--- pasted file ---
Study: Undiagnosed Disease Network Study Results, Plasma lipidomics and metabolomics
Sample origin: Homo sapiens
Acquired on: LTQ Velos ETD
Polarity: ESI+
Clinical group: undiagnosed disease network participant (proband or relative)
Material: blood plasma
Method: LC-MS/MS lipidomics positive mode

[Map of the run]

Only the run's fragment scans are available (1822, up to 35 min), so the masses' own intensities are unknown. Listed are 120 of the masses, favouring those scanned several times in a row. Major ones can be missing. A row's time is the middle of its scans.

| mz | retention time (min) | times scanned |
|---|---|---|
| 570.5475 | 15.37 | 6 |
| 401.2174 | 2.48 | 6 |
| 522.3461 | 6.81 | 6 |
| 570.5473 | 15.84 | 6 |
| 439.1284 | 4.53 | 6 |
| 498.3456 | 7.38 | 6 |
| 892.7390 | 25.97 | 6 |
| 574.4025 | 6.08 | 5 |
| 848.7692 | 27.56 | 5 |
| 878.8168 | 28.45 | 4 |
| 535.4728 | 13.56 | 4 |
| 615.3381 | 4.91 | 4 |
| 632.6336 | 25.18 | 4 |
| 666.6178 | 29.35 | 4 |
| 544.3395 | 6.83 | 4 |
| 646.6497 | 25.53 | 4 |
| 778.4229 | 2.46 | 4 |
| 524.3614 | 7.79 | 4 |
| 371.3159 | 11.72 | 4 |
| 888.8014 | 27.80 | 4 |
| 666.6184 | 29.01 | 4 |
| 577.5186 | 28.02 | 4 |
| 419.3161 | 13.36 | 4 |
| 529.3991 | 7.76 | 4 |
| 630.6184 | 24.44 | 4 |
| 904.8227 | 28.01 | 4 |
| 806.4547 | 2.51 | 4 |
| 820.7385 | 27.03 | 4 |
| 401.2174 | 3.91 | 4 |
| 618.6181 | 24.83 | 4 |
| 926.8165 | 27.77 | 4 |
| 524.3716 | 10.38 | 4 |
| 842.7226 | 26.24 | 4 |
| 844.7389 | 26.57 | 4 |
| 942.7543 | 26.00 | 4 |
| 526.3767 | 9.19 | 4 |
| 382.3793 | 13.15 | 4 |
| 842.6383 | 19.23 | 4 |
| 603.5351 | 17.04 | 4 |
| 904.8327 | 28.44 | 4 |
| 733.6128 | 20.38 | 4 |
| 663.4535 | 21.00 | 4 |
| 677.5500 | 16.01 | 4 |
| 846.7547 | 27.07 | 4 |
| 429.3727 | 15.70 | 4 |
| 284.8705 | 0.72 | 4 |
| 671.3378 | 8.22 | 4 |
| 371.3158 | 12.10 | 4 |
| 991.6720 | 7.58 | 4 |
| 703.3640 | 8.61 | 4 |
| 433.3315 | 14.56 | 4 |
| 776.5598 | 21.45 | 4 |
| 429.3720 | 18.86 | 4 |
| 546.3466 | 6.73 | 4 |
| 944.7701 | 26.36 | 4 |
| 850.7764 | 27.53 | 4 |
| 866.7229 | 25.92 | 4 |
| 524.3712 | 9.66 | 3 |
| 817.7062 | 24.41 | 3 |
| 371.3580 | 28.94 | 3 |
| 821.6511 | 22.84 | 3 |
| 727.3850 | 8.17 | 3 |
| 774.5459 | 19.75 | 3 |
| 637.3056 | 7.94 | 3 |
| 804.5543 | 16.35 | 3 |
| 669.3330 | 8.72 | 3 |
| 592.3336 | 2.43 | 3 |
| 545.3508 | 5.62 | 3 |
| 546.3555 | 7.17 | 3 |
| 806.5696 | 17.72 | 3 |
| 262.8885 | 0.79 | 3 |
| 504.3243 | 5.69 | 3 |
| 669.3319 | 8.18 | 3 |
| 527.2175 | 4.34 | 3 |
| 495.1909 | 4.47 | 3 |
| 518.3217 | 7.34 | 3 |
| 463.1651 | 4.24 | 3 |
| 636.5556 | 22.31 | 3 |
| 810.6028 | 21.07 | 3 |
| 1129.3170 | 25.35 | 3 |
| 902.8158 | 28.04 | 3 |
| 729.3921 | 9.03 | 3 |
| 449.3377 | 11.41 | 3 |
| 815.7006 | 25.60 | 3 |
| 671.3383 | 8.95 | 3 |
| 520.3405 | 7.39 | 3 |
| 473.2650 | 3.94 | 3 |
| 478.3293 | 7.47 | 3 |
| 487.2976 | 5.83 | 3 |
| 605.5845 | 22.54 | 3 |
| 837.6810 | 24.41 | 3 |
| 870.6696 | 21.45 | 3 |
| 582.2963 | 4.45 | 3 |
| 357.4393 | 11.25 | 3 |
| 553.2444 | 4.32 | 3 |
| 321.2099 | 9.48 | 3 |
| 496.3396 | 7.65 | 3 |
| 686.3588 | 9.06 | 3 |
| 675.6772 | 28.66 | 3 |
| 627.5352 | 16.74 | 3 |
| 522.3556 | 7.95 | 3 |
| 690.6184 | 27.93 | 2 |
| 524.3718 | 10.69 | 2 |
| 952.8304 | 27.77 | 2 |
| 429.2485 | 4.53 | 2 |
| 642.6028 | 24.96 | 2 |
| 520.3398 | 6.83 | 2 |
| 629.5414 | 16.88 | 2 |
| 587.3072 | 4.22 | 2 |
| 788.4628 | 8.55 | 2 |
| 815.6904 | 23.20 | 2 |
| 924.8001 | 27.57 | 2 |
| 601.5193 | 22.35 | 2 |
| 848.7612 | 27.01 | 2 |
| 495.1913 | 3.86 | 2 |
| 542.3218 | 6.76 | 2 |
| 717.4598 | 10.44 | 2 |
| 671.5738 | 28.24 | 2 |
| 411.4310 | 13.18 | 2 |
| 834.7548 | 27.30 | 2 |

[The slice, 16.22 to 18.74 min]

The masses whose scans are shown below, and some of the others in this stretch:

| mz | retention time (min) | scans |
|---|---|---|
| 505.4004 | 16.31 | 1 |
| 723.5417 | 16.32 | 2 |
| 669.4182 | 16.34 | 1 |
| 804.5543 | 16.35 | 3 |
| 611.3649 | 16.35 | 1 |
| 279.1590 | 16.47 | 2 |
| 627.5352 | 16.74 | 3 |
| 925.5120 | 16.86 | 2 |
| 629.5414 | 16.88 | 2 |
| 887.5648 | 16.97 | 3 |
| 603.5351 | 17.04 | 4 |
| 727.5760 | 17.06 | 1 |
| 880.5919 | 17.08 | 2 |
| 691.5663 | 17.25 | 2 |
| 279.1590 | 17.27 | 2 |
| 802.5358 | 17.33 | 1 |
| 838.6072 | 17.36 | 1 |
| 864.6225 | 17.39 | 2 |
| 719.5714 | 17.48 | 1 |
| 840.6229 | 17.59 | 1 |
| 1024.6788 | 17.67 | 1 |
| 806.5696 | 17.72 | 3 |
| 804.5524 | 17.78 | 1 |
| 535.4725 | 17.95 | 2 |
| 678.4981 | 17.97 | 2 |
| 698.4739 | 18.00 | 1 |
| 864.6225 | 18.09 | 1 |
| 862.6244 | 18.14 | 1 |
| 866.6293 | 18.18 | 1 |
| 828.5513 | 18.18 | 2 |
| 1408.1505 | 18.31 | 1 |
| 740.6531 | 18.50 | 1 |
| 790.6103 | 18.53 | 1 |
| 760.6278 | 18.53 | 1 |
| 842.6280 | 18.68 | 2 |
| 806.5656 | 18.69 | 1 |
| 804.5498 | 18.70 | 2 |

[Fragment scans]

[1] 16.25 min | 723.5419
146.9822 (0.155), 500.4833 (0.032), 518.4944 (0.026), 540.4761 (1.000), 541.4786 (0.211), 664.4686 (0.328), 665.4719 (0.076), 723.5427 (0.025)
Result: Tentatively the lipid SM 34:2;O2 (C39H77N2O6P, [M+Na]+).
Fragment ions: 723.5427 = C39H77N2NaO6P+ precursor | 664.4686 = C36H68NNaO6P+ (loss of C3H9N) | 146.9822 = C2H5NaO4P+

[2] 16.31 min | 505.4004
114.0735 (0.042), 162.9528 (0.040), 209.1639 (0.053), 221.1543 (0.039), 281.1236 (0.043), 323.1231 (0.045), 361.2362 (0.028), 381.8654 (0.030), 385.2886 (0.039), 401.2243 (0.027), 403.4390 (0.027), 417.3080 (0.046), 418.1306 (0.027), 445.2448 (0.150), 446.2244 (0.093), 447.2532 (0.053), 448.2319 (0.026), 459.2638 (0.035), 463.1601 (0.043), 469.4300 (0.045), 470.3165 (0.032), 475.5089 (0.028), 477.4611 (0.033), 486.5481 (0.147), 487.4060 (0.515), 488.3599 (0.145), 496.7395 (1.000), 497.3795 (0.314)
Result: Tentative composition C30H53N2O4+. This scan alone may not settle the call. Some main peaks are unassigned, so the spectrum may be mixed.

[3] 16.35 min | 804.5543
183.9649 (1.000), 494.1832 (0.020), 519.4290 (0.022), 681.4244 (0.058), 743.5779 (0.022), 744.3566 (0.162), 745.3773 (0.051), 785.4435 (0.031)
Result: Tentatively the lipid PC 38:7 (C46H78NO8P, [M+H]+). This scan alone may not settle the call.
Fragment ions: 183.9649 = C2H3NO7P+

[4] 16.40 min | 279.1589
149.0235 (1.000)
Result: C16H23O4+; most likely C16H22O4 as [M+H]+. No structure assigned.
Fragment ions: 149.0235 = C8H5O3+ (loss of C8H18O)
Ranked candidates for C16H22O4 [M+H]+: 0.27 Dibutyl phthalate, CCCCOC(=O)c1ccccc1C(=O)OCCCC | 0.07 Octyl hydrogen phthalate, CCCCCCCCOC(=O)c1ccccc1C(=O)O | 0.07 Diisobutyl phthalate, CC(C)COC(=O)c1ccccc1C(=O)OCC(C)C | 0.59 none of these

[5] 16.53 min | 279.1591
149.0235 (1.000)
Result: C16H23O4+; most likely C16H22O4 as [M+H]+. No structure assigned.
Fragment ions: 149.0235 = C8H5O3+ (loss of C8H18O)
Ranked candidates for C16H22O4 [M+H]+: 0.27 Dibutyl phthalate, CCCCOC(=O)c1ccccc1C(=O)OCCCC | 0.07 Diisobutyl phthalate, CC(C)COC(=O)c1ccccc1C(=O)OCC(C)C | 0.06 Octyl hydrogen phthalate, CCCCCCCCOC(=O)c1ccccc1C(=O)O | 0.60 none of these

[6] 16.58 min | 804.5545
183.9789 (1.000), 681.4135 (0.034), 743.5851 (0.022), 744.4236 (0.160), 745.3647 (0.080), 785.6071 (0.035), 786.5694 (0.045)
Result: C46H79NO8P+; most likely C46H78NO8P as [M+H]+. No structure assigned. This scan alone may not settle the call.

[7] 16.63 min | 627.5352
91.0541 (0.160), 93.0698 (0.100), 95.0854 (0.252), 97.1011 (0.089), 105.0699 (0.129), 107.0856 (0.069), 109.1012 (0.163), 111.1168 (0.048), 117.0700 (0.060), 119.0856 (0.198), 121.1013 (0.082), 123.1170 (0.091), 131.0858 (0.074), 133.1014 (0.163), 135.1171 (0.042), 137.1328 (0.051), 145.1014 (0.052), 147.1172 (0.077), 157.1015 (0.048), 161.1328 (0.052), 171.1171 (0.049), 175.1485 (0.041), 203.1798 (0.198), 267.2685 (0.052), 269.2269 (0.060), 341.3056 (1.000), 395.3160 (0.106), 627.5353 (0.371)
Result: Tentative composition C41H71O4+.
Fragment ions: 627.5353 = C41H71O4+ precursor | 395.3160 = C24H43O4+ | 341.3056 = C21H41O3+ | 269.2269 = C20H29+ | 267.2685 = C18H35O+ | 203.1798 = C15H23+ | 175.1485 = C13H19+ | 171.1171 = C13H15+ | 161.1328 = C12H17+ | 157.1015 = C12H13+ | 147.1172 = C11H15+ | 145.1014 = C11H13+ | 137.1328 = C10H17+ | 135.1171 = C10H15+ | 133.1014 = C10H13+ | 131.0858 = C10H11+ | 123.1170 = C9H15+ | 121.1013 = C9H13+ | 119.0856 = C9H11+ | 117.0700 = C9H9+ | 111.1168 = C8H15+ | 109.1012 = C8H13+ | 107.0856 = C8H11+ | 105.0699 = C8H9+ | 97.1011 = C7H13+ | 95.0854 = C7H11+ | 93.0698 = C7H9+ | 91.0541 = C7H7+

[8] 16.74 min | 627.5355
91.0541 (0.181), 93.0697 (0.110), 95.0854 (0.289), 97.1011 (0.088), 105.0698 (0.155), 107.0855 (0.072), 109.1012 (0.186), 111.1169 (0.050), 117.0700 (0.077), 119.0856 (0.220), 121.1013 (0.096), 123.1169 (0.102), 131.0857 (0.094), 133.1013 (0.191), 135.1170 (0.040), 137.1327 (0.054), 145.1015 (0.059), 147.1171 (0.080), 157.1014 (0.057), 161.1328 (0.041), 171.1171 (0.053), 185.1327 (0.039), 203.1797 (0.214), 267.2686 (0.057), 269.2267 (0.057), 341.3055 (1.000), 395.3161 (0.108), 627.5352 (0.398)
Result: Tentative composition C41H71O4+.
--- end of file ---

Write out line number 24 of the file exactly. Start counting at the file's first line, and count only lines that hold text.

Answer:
| 632.6336 | 25.18 | 4 |